Irish Times – December 31st, 2023

Peter Garvey Co-Founder and Partner at Melior Equity Partners

Uncertainty led to market deal volumes decreasing by more than 10 per cent in 2023, a trend anticipated to continue into 2024. Business owners are hunkering down, with only the best companies in resilient sectors getting funded. Active sectors include healthcare, food and increasingly those in the ESG space. We expect private equity investment to remain strong, albeit with a greater reliance on Irish funds as overseas firms retrench. Melior Equity Partners has invested in five great Irish companies over the last couple of years and expects to add two or three new businesses during 2024.

Irish Times – November 13th, 2023

Melior Equity Partners, the Dublin-based private equity firm led by former Irish managers with US investment giant Carlyle Group, has taken a major stake in Monaghan-based NRG Panel (NRG), an installer of solar panels and heat pumps, that is targeting deals of its own.

A spokeswoman for Melior said the stake is in the 40-60 per cent range, but declined to say whether it is a majority or minority interest. It is understood that the investment is at the lower end of the typical amount of between €10 million to €30 million that the firm targets per transaction.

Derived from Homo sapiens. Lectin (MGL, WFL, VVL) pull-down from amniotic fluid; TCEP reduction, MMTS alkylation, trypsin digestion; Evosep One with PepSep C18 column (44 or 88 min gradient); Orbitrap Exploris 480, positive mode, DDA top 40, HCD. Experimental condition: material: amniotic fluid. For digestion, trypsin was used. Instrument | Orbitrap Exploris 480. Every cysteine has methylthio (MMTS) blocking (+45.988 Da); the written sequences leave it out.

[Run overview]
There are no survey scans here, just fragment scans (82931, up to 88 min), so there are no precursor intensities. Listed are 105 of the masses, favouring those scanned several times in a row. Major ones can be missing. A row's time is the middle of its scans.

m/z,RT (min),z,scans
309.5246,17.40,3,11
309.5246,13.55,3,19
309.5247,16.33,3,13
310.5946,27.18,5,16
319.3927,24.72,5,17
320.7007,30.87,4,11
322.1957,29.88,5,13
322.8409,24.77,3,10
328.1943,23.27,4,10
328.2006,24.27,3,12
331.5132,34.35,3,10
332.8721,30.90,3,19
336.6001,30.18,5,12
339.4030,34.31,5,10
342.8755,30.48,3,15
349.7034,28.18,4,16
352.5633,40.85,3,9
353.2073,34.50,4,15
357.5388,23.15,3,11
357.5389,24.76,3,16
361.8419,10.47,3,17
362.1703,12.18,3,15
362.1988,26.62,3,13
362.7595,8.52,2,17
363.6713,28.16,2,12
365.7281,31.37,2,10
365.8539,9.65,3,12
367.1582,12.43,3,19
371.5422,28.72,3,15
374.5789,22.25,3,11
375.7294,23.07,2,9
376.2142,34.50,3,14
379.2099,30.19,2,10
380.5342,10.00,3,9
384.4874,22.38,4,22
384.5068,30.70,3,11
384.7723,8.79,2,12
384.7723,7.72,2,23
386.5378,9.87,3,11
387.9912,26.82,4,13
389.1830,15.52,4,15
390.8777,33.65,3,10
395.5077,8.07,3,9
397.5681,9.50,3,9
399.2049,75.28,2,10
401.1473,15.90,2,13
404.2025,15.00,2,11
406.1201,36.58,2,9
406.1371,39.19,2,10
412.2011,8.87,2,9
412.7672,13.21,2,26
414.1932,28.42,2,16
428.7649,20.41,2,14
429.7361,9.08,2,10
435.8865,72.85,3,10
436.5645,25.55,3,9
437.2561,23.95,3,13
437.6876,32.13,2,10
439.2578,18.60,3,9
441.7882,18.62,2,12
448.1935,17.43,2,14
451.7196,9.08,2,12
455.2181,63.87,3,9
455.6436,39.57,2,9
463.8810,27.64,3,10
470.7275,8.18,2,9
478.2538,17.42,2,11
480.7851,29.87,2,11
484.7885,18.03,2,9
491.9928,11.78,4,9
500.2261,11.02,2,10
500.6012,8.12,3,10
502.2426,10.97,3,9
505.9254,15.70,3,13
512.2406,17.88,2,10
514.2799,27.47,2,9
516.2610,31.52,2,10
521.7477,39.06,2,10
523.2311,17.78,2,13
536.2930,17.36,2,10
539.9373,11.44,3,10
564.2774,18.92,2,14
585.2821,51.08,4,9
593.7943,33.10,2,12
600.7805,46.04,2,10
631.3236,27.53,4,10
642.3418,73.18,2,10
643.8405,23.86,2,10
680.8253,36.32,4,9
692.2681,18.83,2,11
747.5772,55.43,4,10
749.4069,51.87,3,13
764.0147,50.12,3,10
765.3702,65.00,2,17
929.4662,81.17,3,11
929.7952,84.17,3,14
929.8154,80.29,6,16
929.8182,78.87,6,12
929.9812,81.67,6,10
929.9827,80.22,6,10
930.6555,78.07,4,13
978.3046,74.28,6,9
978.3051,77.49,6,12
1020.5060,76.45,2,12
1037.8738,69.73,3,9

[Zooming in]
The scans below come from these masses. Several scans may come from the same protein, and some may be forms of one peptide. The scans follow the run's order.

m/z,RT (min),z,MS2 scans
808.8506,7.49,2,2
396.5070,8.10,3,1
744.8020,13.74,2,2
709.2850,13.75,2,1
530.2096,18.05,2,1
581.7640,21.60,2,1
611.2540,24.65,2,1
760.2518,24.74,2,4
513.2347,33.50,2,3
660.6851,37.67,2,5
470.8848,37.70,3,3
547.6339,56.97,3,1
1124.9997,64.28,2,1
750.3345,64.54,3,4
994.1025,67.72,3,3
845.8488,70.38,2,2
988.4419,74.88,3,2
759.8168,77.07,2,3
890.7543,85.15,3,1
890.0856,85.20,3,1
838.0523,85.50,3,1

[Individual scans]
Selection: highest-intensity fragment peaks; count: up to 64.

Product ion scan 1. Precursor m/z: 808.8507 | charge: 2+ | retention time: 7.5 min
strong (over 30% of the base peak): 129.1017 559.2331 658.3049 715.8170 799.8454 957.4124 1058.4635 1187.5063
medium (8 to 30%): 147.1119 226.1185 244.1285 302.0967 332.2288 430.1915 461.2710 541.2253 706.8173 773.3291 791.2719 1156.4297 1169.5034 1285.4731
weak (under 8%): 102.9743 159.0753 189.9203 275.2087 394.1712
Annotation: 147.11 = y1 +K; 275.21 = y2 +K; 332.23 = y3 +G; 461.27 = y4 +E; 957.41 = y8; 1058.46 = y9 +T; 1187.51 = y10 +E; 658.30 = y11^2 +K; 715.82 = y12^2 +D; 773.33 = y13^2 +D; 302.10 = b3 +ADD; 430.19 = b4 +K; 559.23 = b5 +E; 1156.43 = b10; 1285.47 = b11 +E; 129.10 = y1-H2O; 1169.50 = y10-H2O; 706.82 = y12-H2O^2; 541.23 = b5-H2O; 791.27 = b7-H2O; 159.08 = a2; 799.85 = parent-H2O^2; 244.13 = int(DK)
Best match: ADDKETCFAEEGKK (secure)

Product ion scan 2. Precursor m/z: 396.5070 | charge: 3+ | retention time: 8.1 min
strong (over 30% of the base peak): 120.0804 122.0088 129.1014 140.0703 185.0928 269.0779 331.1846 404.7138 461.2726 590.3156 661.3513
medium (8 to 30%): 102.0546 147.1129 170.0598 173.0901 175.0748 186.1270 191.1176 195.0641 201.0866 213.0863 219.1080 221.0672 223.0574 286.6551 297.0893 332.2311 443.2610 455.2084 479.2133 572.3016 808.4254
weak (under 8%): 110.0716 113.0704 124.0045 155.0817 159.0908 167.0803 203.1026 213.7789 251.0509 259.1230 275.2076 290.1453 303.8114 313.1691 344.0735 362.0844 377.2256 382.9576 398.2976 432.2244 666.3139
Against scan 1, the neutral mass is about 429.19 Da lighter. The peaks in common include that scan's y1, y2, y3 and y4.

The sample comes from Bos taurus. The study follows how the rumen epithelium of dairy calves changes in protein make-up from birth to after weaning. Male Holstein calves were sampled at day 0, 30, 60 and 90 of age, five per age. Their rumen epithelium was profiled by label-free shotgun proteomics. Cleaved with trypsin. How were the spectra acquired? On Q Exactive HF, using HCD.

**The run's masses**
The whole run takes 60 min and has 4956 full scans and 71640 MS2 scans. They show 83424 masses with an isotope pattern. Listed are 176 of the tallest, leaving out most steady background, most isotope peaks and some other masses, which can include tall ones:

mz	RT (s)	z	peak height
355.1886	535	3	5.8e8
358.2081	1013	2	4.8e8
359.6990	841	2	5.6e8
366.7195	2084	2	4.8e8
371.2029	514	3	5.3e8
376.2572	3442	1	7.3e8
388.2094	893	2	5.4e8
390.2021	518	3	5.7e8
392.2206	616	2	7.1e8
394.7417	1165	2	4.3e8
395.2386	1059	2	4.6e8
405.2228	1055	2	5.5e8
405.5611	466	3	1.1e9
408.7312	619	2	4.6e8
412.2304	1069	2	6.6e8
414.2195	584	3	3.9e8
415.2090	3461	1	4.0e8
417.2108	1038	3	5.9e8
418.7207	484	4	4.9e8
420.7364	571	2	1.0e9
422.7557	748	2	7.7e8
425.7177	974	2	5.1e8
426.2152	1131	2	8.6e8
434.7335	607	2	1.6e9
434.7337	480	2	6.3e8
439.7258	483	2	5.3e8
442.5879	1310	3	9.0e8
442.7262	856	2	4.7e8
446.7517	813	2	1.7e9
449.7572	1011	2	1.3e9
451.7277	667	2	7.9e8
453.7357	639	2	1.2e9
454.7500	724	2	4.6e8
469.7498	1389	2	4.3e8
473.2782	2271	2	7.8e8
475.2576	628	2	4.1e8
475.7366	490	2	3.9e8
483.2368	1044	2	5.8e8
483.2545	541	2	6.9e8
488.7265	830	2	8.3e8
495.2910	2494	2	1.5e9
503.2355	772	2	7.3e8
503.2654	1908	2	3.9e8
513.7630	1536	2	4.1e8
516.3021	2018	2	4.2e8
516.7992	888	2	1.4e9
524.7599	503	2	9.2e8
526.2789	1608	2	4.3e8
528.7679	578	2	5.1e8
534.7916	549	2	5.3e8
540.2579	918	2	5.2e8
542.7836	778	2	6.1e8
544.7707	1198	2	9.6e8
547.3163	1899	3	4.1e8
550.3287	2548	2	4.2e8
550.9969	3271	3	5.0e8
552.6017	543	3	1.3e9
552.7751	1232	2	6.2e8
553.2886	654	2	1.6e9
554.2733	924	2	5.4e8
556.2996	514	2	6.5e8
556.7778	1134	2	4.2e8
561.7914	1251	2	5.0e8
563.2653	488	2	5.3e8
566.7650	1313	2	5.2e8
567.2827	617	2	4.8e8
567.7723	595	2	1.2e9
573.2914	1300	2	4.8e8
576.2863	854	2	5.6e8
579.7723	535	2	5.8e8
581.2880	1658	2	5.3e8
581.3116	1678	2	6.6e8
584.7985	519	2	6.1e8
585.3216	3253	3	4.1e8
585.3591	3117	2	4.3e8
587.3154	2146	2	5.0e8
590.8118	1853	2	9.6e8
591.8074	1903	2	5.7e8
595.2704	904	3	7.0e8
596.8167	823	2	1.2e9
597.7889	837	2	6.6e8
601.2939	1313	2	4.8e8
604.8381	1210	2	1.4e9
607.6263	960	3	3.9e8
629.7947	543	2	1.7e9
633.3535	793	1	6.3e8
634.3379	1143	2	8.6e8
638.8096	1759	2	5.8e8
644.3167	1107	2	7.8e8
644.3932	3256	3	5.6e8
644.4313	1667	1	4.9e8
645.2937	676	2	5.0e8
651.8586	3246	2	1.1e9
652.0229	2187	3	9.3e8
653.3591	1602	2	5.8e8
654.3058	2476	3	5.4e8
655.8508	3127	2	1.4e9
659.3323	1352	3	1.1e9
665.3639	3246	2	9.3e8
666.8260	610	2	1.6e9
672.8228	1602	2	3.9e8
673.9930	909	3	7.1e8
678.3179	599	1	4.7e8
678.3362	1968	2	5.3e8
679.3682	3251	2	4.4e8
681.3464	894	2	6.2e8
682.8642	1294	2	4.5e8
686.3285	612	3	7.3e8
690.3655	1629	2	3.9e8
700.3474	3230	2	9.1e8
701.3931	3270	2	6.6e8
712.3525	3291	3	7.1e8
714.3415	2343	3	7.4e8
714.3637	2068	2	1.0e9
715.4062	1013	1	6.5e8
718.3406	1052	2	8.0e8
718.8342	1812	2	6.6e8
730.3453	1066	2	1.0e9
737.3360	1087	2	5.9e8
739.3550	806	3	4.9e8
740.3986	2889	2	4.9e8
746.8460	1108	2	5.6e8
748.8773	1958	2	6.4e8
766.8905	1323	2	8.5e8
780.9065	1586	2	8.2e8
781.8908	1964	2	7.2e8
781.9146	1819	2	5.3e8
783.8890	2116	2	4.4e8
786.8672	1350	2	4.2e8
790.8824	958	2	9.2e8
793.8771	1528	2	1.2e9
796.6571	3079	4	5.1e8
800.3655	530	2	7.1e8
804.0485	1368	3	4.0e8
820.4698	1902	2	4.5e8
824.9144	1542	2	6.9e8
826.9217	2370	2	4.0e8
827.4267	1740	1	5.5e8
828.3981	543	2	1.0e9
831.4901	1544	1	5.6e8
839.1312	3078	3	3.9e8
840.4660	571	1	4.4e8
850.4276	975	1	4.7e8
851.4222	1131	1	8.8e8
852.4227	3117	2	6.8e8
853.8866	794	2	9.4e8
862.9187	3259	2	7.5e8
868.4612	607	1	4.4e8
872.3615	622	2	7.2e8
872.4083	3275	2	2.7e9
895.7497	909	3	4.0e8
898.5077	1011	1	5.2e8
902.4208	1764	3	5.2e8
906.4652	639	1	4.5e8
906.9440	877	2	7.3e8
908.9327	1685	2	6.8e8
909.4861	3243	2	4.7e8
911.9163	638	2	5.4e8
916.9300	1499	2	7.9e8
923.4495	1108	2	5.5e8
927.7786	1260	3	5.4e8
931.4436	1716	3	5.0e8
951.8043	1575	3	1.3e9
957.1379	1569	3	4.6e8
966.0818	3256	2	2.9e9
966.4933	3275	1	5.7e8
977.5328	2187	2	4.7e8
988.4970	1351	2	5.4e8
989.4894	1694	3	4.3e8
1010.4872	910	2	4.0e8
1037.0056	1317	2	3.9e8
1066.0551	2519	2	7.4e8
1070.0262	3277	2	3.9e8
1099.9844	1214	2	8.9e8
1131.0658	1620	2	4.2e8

Jonathan Dalton, a managing director at Melior, said that NRG Panel aims to grow both organically and by “strategic” acquisitions.

“We are already in advanced discussions with several potential candidates,” he said.

Founded in 2015 by Conal O’Reilly and Ollie Hughes, NRG provides a range of services that allow residential and commercial customers to improve the energy efficiency of their homes and businesses, reducing costs and carbon emissions. It is on track to post about €20 million of revenues for 2023, having doubled in size in each of the last two years.

The NRG Panel co-founders will continue to be significant shareholders and senior leaders in the business. Conor Foley, an experienced industry executive, has joined the business as chief executive. Melior senior adviser and CEO of electrical goods group Glen Dimplex, Fergal Leamy, has become its chairman.